Budget Background

1,164 days have elapsed since Senate Democrats last offered a budget plan for the nation. Since that time, we’ve spent $11 trillion and added $4.7 trillion to the debt. The unemployment rate has now been above 8 percent for 41 consecutive months.

Higher debt leads to slower economic growth. Empirical studies show that high levels of government debt inhibit economic growth by creating uncertainty, displacing needed private investment, and placing upward pressure on interest rates.[1] For example, a respected study by economists Rogoff and Reinhart found that, in advanced economies with gross federal debt above 90 percent of GDP, median economic growth tends to be between one and two percent lower (depending on the time period analyzed) when compared to countries with lower debt-to-GDP ratios. Other studies, including Caner, Grennes, and Koehler-Geib’s 2010 study of 99 countries between 1980 and 2008, reached similar conclusions. The U.S.’ gross debt-to-GDP ratio has now passed 100 percent—well above the dangerous threshold identified by Rogoff and Reinhart.

Senate Democrats last passed a budget nearly 1,200 days ago. Last year the Democrat leadership did not even allow the Budget Committee to meet to work on a budget resolution, and has not offered a budget at all since April 29, 2009. Over that time, the nation has spent $11 trillion and added $4.7 trillion in gross federal debt. Majority Leader Harry Reid went so far as to say it would be “foolish” for Democrats to produce a budget. But nothing could be more foolish than refusing to lay out a financial plan for the future of the nation.

The lack of a budget is a further drag on growth. Asked how harmful it was that the Senate has failed to adopt a budget, Federal Reserve Chairman Ben Bernanke replied, “Is uncertainty about the future of the tax code, government programs and so on a negative for growth? I think it is.”[2]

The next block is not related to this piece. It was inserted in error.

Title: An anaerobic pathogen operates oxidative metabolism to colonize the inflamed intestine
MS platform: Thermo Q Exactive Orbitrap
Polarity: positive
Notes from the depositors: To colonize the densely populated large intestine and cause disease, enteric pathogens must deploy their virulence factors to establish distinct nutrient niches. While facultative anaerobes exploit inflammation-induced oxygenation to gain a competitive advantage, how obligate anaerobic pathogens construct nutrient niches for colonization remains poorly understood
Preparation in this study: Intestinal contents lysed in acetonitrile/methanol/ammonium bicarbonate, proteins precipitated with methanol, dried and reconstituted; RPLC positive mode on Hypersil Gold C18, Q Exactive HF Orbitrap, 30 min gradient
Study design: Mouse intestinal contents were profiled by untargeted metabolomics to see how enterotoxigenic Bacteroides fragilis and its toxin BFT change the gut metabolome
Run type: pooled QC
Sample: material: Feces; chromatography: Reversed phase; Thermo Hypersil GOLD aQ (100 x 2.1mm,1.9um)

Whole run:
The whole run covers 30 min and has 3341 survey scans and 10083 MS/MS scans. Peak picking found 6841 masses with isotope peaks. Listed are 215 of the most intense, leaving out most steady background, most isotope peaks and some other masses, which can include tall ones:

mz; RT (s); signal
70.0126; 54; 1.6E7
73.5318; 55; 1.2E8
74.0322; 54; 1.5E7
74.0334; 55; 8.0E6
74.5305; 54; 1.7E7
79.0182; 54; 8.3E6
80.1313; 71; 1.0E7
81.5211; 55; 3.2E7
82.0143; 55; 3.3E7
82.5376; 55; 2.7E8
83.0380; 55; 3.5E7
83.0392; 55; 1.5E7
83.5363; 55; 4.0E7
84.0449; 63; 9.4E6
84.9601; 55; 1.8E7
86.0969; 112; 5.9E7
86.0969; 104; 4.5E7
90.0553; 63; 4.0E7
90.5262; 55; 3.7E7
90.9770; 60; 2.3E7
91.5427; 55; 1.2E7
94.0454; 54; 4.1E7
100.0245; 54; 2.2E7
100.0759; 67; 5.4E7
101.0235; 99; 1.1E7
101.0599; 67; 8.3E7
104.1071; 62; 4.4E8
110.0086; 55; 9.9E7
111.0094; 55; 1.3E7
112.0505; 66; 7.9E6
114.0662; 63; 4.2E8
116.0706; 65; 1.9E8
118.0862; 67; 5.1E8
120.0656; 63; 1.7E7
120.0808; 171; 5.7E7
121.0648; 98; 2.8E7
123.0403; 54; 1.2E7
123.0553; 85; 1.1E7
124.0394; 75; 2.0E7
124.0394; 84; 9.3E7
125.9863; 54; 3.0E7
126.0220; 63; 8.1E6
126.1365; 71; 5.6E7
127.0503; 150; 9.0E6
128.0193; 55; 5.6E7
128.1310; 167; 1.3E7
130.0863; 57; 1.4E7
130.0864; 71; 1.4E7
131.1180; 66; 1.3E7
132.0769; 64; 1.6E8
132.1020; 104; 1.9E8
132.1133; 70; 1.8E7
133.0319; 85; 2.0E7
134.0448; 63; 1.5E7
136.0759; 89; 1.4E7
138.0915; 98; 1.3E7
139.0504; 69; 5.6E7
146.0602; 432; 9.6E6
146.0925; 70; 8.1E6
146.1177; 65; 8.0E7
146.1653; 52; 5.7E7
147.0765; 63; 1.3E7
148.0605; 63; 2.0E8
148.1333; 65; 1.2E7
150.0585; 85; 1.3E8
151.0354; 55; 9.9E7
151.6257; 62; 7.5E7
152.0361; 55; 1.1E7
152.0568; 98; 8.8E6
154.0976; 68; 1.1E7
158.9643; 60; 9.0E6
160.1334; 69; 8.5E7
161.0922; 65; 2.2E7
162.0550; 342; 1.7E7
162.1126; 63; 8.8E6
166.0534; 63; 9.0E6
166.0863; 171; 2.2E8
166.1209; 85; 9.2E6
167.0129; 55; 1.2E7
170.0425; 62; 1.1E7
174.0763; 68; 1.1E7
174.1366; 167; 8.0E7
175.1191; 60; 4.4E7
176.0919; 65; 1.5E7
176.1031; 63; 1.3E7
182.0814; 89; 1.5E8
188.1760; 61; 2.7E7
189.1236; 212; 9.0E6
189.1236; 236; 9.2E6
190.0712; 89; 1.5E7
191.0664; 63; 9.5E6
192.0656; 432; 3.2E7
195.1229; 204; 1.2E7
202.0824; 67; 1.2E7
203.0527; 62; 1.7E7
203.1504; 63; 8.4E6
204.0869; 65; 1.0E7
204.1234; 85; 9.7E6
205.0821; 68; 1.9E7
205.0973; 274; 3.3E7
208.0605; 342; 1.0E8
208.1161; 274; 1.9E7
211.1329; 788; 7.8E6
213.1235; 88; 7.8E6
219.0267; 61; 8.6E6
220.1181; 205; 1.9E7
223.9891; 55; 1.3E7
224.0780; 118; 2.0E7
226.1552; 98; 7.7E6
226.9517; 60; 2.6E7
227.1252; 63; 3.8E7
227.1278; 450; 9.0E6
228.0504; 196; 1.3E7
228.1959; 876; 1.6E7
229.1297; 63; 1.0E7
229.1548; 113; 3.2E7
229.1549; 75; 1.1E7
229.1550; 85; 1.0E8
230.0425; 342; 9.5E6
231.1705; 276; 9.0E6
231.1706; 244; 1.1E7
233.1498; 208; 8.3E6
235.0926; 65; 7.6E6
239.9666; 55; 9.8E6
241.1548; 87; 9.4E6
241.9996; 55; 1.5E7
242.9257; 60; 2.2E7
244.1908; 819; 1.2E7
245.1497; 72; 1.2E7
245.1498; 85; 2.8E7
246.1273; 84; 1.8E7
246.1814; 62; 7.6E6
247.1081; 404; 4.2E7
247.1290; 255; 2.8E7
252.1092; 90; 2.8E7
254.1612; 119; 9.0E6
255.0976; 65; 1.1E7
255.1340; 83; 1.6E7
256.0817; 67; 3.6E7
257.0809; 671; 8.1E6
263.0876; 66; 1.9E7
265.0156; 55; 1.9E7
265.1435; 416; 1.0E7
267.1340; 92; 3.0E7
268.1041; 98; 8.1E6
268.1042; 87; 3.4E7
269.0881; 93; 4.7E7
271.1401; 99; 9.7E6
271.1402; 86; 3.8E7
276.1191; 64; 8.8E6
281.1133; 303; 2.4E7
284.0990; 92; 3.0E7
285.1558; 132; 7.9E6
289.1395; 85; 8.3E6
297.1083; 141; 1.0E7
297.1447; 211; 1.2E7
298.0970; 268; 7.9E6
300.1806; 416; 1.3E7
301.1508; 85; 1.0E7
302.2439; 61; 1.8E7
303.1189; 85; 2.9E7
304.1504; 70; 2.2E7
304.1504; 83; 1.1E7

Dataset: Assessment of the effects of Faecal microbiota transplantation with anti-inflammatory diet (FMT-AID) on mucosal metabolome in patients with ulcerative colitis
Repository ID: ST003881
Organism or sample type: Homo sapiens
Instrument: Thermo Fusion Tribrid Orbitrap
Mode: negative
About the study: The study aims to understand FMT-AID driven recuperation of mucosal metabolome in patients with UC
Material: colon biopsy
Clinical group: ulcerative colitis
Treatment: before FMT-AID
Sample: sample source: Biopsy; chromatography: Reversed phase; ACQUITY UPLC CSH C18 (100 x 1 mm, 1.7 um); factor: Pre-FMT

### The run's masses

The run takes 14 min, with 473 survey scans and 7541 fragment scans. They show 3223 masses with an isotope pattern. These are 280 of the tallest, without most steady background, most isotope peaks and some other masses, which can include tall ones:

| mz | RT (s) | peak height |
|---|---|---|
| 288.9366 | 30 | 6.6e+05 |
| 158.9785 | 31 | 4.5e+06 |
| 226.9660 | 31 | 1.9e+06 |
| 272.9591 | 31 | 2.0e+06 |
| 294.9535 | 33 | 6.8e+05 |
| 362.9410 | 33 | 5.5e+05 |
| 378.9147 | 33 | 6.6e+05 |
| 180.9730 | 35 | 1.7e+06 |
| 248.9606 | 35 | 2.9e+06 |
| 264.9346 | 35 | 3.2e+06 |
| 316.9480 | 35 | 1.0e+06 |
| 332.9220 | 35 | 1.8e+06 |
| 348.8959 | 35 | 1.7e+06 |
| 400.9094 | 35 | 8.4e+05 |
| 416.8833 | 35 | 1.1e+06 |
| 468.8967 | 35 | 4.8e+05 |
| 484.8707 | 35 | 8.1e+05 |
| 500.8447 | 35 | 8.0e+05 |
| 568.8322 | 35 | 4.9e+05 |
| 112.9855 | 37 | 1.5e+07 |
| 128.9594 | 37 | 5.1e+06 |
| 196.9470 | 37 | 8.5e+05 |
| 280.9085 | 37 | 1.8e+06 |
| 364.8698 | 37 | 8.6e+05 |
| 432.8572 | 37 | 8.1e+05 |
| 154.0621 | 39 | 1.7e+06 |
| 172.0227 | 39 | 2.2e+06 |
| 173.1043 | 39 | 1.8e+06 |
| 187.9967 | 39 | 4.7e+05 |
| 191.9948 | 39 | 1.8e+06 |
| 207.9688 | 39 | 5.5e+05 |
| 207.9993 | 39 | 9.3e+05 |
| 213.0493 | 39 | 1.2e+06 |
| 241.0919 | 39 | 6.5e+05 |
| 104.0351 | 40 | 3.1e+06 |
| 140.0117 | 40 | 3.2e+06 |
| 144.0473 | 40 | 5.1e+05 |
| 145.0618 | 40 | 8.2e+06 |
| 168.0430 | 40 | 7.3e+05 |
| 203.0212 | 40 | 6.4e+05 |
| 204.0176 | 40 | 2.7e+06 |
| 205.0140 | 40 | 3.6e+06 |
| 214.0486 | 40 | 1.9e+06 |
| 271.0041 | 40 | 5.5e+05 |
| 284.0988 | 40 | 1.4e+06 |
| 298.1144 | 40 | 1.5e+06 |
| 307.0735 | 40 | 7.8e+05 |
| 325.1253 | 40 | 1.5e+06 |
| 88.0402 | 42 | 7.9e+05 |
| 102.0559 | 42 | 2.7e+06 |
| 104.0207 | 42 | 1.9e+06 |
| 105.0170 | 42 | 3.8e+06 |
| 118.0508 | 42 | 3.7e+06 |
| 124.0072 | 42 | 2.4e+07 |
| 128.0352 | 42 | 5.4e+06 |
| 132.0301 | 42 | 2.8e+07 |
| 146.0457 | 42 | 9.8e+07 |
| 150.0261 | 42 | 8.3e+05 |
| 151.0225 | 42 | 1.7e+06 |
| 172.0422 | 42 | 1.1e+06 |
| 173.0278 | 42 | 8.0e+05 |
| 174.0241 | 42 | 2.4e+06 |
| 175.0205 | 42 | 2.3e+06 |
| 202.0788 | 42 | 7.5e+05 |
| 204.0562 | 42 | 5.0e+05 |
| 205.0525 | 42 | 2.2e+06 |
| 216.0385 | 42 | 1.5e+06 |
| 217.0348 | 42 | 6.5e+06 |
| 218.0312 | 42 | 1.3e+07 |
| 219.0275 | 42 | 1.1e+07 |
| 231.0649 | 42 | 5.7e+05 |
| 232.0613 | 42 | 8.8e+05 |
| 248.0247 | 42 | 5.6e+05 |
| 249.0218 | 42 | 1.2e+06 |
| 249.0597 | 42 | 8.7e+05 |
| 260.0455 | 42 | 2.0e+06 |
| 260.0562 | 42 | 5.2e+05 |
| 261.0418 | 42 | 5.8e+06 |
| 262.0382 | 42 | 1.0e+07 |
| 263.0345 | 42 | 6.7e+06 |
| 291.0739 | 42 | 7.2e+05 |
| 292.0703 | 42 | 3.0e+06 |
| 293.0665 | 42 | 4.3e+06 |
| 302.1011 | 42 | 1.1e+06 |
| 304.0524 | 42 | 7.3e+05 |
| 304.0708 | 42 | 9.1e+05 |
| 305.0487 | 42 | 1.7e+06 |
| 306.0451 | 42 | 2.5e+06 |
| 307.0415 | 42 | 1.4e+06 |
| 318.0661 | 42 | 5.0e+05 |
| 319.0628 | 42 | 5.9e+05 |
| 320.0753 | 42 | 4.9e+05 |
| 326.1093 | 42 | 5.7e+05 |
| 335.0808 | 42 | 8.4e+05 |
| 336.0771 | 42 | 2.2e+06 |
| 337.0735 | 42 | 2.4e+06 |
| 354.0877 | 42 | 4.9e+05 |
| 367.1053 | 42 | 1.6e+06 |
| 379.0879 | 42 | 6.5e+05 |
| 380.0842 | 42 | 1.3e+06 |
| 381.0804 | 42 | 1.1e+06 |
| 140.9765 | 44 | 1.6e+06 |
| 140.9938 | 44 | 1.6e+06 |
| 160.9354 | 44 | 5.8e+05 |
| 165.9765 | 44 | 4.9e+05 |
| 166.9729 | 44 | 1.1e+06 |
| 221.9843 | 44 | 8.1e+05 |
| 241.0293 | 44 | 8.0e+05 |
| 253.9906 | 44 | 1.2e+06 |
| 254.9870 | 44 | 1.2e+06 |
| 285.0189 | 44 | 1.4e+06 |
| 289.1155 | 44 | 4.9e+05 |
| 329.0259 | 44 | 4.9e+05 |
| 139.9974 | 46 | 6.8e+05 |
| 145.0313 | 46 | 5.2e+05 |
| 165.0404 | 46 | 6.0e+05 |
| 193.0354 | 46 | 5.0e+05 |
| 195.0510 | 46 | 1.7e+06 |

Slower economic growth results in dramatic job loss. Christina Romer, former chair of the White House Council of Economic Advisers, equated a one percentage point change in GDP (the effect posited by Rogoff and Reinhart) with one million jobs per year.

Neither President Obama nor members of his Administration have called on their party in the Senate to take action. White House Press Secretary Jay Carney was pressed why President Obama had not taken steps to remove that uncertainty by urging the Senate to adopt a budget. Carney responded by saying, “I have no opinion, the White House has no opinion [on whether the Senate passes a budget]…”[3] A comment from Arkansas Democrat Senator Mark Pryor underscores the President’s lack of managerial leadership on this issue: “We’ve had three years with President Obama where we’re not able to get a budget resolution passed.”[4]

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[1] While it is true that the U.S. currently enjoys the benefit of low borrowing costs, that is primarily because U.S. Treasury bills are seen as the safest alternative compared to the turmoil in Europe. Additionally, Federal Reserve quantitative easing over the past year has distorted the market by putting an artificial downward pressure on rates.

[2] Testimony before the Senate Budget Committee, February 7, 2012.

[3] White House Press Briefing, February 8, 2012.

[4] Politico, “Moderate Dems frustrated by lack of budget,” May 15, 2012